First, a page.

As to the content of the ideology itself, James has hit the nail on the head – unilateralism, backed by a latent zenophobia and a complementary good-old-days nationalism – is the milk on which the denialists were raised. The problem is not the ETS itself, which, with the amendments is frankly embarrassingly generous to big polluters, whom the Libs are supposed to represent. The problem is that it represents “capitulation” to “foreign” institutions and imperatives. The ETS is the enivornmental version of the over-turning of the beloved Howard mantra of 2001, “We will decide who comes to this country and the circumstances in which they come.”

  3. observa says:

    Those who hold to conservative values continue to face a major ideological battle.

    The left liberal grip on educational institutions and large, though not all, sections of the media remains intense.

    Global warming has become a new battleground. The same intellectual bullying and moralising, used in other debates, now dominates what passes for serious dialogue on this issue.

    Profound and prophetic words I would have thought given the Climategate at EAU. With the breaking news that they have ‘lost’ the raw temperature data in a move, all those millions in political grants, man years of manipulating the system of peer review and bullying and ousting any dissidents to their cause and refusing to release their raw data and methodology have all come to nought. With only their homogenised, pasteurised data left, it’s all just junk science and the biggest scientific scandal of our times. Run that by me what Howard said again?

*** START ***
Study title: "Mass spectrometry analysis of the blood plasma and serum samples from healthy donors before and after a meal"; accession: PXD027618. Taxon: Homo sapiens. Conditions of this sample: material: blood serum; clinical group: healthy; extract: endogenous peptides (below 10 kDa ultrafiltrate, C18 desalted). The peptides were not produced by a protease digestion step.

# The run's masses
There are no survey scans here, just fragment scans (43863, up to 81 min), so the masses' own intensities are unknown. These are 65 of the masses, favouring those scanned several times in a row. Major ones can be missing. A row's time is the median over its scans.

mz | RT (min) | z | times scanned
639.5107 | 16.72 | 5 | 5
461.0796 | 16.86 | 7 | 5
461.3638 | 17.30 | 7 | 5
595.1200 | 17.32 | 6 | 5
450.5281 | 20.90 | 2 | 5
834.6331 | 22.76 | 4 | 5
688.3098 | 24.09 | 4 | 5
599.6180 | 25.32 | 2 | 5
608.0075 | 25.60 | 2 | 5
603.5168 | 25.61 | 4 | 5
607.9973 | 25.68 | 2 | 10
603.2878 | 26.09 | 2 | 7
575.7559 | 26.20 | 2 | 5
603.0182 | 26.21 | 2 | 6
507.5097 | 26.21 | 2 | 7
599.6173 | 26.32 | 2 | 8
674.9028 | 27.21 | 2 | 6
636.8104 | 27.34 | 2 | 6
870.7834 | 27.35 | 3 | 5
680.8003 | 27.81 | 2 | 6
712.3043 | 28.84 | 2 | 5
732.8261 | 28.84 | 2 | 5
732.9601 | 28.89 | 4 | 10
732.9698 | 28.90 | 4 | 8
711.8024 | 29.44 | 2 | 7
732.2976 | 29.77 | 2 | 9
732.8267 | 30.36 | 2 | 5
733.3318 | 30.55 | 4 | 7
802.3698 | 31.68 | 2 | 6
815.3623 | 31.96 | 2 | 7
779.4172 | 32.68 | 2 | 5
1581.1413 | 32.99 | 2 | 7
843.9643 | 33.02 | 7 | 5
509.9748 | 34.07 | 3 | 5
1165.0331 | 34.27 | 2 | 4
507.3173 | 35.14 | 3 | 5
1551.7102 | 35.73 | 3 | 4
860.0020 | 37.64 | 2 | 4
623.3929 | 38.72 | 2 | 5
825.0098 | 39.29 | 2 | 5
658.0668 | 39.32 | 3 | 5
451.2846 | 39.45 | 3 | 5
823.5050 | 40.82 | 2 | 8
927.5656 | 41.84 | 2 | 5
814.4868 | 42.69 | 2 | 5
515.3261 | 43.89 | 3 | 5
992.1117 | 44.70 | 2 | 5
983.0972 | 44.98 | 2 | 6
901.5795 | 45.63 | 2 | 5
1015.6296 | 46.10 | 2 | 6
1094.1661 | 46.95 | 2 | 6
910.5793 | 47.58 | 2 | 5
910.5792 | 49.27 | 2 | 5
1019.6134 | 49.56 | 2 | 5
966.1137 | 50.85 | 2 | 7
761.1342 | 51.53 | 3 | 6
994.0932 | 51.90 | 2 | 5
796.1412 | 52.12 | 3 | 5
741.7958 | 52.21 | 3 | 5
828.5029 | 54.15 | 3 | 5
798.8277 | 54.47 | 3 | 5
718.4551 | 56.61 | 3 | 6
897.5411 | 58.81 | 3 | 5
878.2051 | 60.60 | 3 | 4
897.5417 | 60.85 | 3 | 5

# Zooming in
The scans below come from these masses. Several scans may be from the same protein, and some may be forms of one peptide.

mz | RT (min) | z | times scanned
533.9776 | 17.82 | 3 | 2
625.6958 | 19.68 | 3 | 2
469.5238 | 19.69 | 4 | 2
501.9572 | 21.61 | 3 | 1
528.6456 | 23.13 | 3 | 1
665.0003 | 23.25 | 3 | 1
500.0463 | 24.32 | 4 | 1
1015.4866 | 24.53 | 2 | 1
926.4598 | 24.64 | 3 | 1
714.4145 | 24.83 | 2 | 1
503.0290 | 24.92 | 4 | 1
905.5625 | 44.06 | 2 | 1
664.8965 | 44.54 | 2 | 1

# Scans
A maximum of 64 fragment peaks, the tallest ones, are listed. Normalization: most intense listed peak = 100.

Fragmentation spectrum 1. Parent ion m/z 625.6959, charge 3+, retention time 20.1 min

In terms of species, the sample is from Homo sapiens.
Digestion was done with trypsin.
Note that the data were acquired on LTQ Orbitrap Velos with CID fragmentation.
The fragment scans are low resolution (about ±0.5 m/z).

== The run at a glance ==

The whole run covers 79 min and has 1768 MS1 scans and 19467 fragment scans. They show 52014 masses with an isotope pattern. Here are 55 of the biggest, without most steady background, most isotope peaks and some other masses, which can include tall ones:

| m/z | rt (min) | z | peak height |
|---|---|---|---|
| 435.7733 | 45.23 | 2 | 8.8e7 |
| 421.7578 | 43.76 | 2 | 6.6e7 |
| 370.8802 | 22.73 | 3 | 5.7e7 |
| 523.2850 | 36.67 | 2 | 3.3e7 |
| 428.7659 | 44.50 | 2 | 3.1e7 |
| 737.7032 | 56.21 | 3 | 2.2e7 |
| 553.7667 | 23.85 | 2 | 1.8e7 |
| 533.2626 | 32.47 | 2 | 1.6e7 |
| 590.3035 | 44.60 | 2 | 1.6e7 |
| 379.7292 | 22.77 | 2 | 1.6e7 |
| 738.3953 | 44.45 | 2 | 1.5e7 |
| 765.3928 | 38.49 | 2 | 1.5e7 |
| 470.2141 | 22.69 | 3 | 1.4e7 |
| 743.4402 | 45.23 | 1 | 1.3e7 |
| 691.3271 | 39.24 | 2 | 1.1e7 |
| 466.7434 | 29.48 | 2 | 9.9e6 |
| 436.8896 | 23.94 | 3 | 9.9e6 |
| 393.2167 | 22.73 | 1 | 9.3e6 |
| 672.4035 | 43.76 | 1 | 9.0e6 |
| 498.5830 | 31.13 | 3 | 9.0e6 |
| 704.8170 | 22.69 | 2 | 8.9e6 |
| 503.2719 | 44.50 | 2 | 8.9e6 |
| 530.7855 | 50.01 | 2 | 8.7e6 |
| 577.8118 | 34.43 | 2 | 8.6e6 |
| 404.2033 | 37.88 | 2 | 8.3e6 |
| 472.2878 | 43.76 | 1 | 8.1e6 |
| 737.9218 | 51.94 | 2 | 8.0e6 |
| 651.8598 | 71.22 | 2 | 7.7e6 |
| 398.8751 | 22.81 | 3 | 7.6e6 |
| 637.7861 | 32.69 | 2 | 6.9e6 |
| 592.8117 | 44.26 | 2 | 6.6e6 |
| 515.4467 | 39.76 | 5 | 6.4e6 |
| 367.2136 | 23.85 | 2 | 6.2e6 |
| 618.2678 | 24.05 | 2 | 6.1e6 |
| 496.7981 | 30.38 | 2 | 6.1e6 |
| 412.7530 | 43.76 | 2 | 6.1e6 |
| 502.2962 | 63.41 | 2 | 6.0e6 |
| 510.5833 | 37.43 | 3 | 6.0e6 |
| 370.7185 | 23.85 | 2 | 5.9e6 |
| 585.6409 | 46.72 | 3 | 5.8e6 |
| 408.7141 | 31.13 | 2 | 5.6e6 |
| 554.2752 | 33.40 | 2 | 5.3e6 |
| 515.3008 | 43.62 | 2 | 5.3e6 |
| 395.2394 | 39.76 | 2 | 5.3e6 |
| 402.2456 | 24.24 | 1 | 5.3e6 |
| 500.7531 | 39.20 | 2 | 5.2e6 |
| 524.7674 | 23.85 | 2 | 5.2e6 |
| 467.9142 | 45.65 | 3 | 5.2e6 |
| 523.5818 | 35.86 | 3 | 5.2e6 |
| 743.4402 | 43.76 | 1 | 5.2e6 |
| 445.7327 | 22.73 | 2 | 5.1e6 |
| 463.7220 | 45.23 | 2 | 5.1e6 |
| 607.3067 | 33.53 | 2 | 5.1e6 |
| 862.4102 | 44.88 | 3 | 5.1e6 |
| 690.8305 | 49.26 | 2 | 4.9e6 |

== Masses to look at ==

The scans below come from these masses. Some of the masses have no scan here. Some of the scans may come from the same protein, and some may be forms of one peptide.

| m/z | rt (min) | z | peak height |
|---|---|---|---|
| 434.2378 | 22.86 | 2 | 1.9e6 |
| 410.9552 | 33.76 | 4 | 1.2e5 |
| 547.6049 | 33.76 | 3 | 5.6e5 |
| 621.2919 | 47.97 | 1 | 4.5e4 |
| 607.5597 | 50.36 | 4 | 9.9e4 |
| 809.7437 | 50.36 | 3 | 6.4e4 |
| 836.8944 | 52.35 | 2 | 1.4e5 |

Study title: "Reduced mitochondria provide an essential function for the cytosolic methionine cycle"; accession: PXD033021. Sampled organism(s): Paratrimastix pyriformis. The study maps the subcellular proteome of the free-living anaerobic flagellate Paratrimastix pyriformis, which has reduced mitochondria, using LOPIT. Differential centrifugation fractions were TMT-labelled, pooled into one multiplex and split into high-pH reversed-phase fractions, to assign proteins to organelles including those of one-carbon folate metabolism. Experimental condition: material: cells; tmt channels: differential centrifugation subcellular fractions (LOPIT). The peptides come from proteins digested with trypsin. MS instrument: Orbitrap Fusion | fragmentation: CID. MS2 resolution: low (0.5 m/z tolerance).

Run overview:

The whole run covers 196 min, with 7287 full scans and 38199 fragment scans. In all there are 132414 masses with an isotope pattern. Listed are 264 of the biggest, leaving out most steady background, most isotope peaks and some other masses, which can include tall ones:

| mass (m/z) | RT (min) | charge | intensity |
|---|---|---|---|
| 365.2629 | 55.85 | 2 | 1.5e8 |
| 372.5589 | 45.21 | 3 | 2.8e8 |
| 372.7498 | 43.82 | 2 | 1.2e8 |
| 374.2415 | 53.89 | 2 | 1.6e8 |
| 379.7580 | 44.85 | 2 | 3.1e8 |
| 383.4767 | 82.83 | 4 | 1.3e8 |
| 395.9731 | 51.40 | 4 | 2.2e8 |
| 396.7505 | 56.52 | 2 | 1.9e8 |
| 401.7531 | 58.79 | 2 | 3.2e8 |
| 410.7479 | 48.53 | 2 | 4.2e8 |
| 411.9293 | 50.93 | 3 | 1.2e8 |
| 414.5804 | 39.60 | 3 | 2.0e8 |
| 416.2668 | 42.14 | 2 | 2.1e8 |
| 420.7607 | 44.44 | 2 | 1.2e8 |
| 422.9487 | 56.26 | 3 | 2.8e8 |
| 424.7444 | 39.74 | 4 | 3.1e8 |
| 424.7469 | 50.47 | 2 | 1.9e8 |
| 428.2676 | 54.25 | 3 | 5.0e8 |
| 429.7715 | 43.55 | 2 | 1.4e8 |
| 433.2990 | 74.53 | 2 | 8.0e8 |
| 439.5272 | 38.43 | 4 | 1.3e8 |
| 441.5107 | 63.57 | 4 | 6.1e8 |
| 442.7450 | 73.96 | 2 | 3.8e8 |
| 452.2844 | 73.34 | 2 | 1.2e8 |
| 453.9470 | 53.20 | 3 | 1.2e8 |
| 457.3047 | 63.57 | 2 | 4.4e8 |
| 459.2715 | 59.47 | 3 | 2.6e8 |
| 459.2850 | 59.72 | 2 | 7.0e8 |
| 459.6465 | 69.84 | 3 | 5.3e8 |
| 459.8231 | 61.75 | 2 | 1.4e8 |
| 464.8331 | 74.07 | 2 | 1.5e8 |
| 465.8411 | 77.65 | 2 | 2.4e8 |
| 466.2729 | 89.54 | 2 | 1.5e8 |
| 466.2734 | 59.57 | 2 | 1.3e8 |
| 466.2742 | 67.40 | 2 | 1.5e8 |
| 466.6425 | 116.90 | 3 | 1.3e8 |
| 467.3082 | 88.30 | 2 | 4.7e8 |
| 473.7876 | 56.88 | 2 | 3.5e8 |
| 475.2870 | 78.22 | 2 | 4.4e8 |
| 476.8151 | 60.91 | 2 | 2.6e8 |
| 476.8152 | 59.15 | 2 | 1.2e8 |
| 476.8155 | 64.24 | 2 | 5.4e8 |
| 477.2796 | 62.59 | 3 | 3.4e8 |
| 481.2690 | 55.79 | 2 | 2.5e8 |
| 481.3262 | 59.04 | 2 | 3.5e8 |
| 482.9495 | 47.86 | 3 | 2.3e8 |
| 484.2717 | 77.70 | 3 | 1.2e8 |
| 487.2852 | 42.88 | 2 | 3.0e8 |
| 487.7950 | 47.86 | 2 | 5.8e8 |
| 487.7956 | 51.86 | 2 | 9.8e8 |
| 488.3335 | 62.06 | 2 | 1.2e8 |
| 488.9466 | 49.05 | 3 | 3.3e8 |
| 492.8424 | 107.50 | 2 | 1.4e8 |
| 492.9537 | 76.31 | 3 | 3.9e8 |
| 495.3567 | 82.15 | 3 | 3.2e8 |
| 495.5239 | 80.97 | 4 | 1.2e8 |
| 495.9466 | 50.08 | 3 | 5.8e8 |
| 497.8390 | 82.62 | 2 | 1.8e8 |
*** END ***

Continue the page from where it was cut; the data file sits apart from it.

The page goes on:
4. observa says:

    Lazarus with the quintessential bypass anyone?

  5. They think that the United Nations, along with all the treatises set up under its auspices, is a device for corrupt and backward countries to gang up on honest and prosperous countries like ours, with the connivance of hypocritical European governments harbouring ulterior motives, cheered on by naive left-wing Western intellectuals. The Kyoto Protocol was just another strand in this plot, along with opposition to the Iraq War, condemnation of Israel, and criticism of Australias refugee and indigenous policies.